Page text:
There are many mirrors around us at one time. The black-backed glass of the vanity only reflects our physical image. The other mirrors are more ephemeral–living and breathing women. I see myself in those women — each one reflecting a different light. I imagine all of my past mothers—down through the generations before me— their souls in a different place but still attached to their generations of children, quietly observing us. I am puzzled, questioning. What do they want me to do for myself? For other women? Have we built upon each generation or do they hold me up against their values–unchanging?
When I look in those mirrors, I see my mother’s face and hands on myself. And her mother’s. My sister, my aunts, my cousins are bonded by the ways in which their mothers and grandmothers taught them and we’re created from the DNA that was carried from Ireland, Scotland, England and France. It’s magical, really, when you think about the strength those bonds can hold.
If my ancestral mothers saw me preparing for marriage, how many thought of unions of bondage? How many remembered bonds of love?
How many labor pains held hours of grief over expectations not accomplished? How many times did having a child mean the end of youth? How many times the beginning of joy?
I more than resemble my mother. I possess my mother’s nervous hands, clicking knees and nasal swallow. I have those green eyes that reach back through generations…A gift of emeralds from my familial past. My daughter, too, has the Teeple women’s laugh — that beautiful and familiar sound I hear in my sister, my cousins, and my aunts. It is an organic part of me and now a part of my daughter.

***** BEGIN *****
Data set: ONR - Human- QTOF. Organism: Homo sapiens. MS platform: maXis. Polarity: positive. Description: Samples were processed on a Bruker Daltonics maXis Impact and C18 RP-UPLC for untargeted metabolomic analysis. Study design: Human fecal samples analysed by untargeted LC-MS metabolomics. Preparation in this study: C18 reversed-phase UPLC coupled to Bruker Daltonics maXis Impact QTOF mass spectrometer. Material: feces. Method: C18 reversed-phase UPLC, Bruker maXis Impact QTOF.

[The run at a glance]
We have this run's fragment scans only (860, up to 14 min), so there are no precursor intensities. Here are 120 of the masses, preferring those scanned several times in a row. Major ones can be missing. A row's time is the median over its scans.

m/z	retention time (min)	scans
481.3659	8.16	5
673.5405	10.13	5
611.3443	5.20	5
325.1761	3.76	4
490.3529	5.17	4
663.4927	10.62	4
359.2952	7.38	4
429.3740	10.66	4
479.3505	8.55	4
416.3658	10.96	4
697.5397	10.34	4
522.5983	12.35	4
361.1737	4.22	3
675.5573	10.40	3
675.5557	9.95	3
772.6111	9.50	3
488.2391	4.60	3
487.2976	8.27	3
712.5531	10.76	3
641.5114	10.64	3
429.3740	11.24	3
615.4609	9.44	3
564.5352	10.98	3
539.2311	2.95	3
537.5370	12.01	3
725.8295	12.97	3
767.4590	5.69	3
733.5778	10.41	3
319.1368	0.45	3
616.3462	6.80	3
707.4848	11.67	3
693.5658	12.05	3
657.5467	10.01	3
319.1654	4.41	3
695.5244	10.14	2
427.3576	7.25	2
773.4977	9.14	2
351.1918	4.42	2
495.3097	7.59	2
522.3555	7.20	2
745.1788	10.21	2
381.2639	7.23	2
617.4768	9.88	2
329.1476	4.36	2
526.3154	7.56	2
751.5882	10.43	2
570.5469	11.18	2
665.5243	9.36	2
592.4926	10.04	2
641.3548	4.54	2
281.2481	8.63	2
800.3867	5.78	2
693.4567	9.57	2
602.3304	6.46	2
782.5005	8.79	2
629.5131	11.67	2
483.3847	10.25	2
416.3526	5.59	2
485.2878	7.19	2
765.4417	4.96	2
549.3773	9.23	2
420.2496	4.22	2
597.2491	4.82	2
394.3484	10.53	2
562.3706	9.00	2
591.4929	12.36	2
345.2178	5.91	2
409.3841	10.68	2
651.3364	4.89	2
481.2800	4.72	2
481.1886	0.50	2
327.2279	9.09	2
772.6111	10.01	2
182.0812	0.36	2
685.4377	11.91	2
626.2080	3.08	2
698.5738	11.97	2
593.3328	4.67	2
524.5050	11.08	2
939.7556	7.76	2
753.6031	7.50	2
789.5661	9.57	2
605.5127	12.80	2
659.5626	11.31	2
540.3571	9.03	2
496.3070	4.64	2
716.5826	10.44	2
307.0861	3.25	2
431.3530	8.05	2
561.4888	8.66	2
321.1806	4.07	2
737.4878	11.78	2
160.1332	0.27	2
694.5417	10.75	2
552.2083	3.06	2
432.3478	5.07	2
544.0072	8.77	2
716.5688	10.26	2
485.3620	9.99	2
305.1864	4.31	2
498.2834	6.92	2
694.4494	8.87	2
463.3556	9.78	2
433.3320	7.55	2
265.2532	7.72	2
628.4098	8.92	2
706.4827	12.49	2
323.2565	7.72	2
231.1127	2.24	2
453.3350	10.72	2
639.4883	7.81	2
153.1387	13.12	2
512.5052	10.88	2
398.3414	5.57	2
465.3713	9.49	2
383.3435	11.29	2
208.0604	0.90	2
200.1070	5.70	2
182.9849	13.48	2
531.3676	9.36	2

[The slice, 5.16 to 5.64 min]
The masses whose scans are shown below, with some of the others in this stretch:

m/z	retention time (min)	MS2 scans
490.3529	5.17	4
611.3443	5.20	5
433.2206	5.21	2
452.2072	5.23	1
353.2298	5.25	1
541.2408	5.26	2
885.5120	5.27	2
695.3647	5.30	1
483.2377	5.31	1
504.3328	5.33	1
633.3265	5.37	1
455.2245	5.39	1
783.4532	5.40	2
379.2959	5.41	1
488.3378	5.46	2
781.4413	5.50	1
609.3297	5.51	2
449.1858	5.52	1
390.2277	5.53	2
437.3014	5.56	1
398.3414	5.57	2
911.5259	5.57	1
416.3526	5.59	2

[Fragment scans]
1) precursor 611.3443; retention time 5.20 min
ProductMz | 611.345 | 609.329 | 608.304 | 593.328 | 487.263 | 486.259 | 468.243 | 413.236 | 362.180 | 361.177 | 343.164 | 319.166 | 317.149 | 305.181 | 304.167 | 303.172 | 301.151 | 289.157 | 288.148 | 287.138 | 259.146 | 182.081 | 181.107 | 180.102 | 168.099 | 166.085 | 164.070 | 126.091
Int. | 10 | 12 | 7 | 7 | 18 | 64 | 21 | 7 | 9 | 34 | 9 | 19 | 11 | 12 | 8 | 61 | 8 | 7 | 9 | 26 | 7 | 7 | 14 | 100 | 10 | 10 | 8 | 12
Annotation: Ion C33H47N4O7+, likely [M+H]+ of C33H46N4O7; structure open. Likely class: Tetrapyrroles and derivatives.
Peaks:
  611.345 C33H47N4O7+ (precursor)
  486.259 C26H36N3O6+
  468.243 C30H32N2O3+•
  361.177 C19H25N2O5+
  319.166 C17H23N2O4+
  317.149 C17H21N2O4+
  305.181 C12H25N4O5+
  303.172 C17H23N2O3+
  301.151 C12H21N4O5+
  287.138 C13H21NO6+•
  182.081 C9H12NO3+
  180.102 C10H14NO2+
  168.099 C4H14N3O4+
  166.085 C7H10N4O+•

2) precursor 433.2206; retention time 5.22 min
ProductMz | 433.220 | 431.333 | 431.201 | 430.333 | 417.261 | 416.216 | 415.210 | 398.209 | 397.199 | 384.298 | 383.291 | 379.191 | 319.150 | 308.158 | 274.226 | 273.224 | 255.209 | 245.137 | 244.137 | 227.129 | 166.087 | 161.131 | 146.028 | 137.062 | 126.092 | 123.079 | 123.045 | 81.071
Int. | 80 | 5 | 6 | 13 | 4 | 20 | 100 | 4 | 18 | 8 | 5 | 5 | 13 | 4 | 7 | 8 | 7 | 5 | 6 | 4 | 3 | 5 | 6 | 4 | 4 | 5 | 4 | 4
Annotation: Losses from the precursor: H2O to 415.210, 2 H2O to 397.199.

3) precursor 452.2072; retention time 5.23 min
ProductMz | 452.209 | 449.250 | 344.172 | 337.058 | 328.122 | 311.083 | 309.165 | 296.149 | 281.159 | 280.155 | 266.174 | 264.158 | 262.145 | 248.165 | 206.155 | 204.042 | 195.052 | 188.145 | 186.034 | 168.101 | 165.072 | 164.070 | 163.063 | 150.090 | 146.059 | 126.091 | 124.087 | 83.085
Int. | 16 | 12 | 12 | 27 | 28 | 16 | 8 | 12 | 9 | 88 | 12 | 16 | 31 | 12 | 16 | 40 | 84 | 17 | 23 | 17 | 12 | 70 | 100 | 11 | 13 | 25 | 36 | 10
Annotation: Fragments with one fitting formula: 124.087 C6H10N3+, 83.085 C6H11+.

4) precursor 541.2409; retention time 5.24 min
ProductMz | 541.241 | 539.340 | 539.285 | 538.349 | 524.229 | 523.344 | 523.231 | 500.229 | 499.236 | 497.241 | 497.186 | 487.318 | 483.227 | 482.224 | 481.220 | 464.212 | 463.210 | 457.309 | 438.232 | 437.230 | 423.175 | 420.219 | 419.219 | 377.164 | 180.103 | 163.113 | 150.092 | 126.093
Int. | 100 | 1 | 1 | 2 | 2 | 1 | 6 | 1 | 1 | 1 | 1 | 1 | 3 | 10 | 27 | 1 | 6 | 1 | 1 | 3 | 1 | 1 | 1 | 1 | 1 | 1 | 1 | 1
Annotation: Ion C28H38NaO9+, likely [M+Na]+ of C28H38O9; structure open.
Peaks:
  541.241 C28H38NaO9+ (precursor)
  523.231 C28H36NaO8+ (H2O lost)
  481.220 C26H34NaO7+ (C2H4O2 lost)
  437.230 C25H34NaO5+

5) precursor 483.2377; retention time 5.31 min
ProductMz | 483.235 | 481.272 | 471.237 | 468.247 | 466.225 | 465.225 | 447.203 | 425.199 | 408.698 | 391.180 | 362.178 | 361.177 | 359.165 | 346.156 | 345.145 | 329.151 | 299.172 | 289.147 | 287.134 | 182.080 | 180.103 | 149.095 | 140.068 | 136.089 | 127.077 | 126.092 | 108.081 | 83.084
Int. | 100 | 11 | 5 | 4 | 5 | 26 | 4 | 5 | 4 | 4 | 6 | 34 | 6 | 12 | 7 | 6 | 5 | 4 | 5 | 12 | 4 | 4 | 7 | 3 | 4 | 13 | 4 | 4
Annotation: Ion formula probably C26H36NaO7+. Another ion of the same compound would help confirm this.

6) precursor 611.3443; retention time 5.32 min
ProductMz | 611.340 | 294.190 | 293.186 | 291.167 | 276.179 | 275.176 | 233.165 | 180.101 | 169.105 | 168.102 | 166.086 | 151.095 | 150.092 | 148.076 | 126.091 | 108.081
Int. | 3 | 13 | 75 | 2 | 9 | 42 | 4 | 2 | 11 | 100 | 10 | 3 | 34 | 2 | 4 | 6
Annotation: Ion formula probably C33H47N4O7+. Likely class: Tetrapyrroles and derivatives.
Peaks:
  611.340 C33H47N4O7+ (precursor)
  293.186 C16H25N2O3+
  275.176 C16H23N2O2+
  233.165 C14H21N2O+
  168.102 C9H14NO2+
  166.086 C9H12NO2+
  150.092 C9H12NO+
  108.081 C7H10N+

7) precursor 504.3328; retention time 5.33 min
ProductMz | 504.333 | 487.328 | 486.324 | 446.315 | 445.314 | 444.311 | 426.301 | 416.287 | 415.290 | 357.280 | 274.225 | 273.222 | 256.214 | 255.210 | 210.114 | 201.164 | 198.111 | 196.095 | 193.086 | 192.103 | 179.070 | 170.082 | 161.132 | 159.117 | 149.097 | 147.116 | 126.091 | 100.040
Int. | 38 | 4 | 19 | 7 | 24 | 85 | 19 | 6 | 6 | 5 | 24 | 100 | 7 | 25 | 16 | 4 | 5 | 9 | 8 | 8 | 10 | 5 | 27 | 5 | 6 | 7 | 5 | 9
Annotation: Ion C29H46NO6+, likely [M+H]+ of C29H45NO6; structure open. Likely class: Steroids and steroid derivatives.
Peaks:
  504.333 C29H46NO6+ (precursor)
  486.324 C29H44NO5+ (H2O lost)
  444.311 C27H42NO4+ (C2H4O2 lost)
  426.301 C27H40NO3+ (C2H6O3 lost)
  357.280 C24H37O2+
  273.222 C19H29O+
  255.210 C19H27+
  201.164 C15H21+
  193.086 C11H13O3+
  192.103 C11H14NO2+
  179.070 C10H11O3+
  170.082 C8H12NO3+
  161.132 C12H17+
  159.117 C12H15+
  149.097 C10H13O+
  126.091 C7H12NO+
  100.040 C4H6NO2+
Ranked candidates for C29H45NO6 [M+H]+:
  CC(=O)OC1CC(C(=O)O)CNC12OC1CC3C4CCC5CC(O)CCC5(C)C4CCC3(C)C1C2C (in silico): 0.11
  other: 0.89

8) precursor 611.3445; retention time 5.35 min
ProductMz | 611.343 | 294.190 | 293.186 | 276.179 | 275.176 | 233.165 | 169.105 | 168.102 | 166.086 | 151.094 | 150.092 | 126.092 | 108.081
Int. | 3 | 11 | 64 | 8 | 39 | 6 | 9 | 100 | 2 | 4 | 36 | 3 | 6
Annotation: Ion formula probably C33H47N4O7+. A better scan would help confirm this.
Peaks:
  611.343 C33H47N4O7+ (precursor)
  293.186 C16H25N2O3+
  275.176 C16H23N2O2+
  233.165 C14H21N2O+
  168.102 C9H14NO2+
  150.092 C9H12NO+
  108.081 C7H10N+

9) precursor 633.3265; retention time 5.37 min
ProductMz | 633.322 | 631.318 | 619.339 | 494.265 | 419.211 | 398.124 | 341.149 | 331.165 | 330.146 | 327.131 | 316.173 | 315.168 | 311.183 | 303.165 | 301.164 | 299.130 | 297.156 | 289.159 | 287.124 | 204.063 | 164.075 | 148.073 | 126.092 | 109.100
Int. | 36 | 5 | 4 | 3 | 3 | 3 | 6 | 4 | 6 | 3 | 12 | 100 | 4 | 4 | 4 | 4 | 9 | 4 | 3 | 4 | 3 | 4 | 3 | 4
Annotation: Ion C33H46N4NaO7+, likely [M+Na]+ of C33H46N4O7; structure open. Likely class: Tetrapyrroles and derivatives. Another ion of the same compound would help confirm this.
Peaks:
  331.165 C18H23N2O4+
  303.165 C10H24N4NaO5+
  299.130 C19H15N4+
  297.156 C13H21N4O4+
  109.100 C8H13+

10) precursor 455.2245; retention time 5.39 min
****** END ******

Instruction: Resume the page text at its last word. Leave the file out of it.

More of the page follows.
How does each exquisite emotion get patterned in my genes? Does their genetic yarn also weave my mental patterns? Is that where my depressive black spells originate?
I am the first in that long line of women to choose Judaism, yet I was not the first to break religious tradition in my family. Is it harder or easier to make life decisions with shifting ancestral religious traditions? My Scottish ancestors left Scotland — Baptists leaving a Presbyterian country. My French ancestors left France — Protestants fleeing Catholic persecution. Now I’m a Jew in a Christian family. My mother, a Protestant, married a Catholic. Is that religious restlessness, the ability to cross denominations, a part of my ancestry as well?
I know that the older I get the more I feel indebted to each of those women who struggled and worked and loved and endured. I am my mother, and those before her, bent over the warm, spring dirt, planting flowers. I am my mother, and those before her, quietly facing the day-to-day work of feeding and nurturing a family. I am my mother, and those before her, facing heart-wrenching moments of disappointment and heart-warming moments of pure joy.
I look back and remember holding my daughter in a rocking chair — patting her back in my mother’s slow beat — waiting for her to grow up and ask herself these same questions, knowing she will not ask me, she will answer for herself.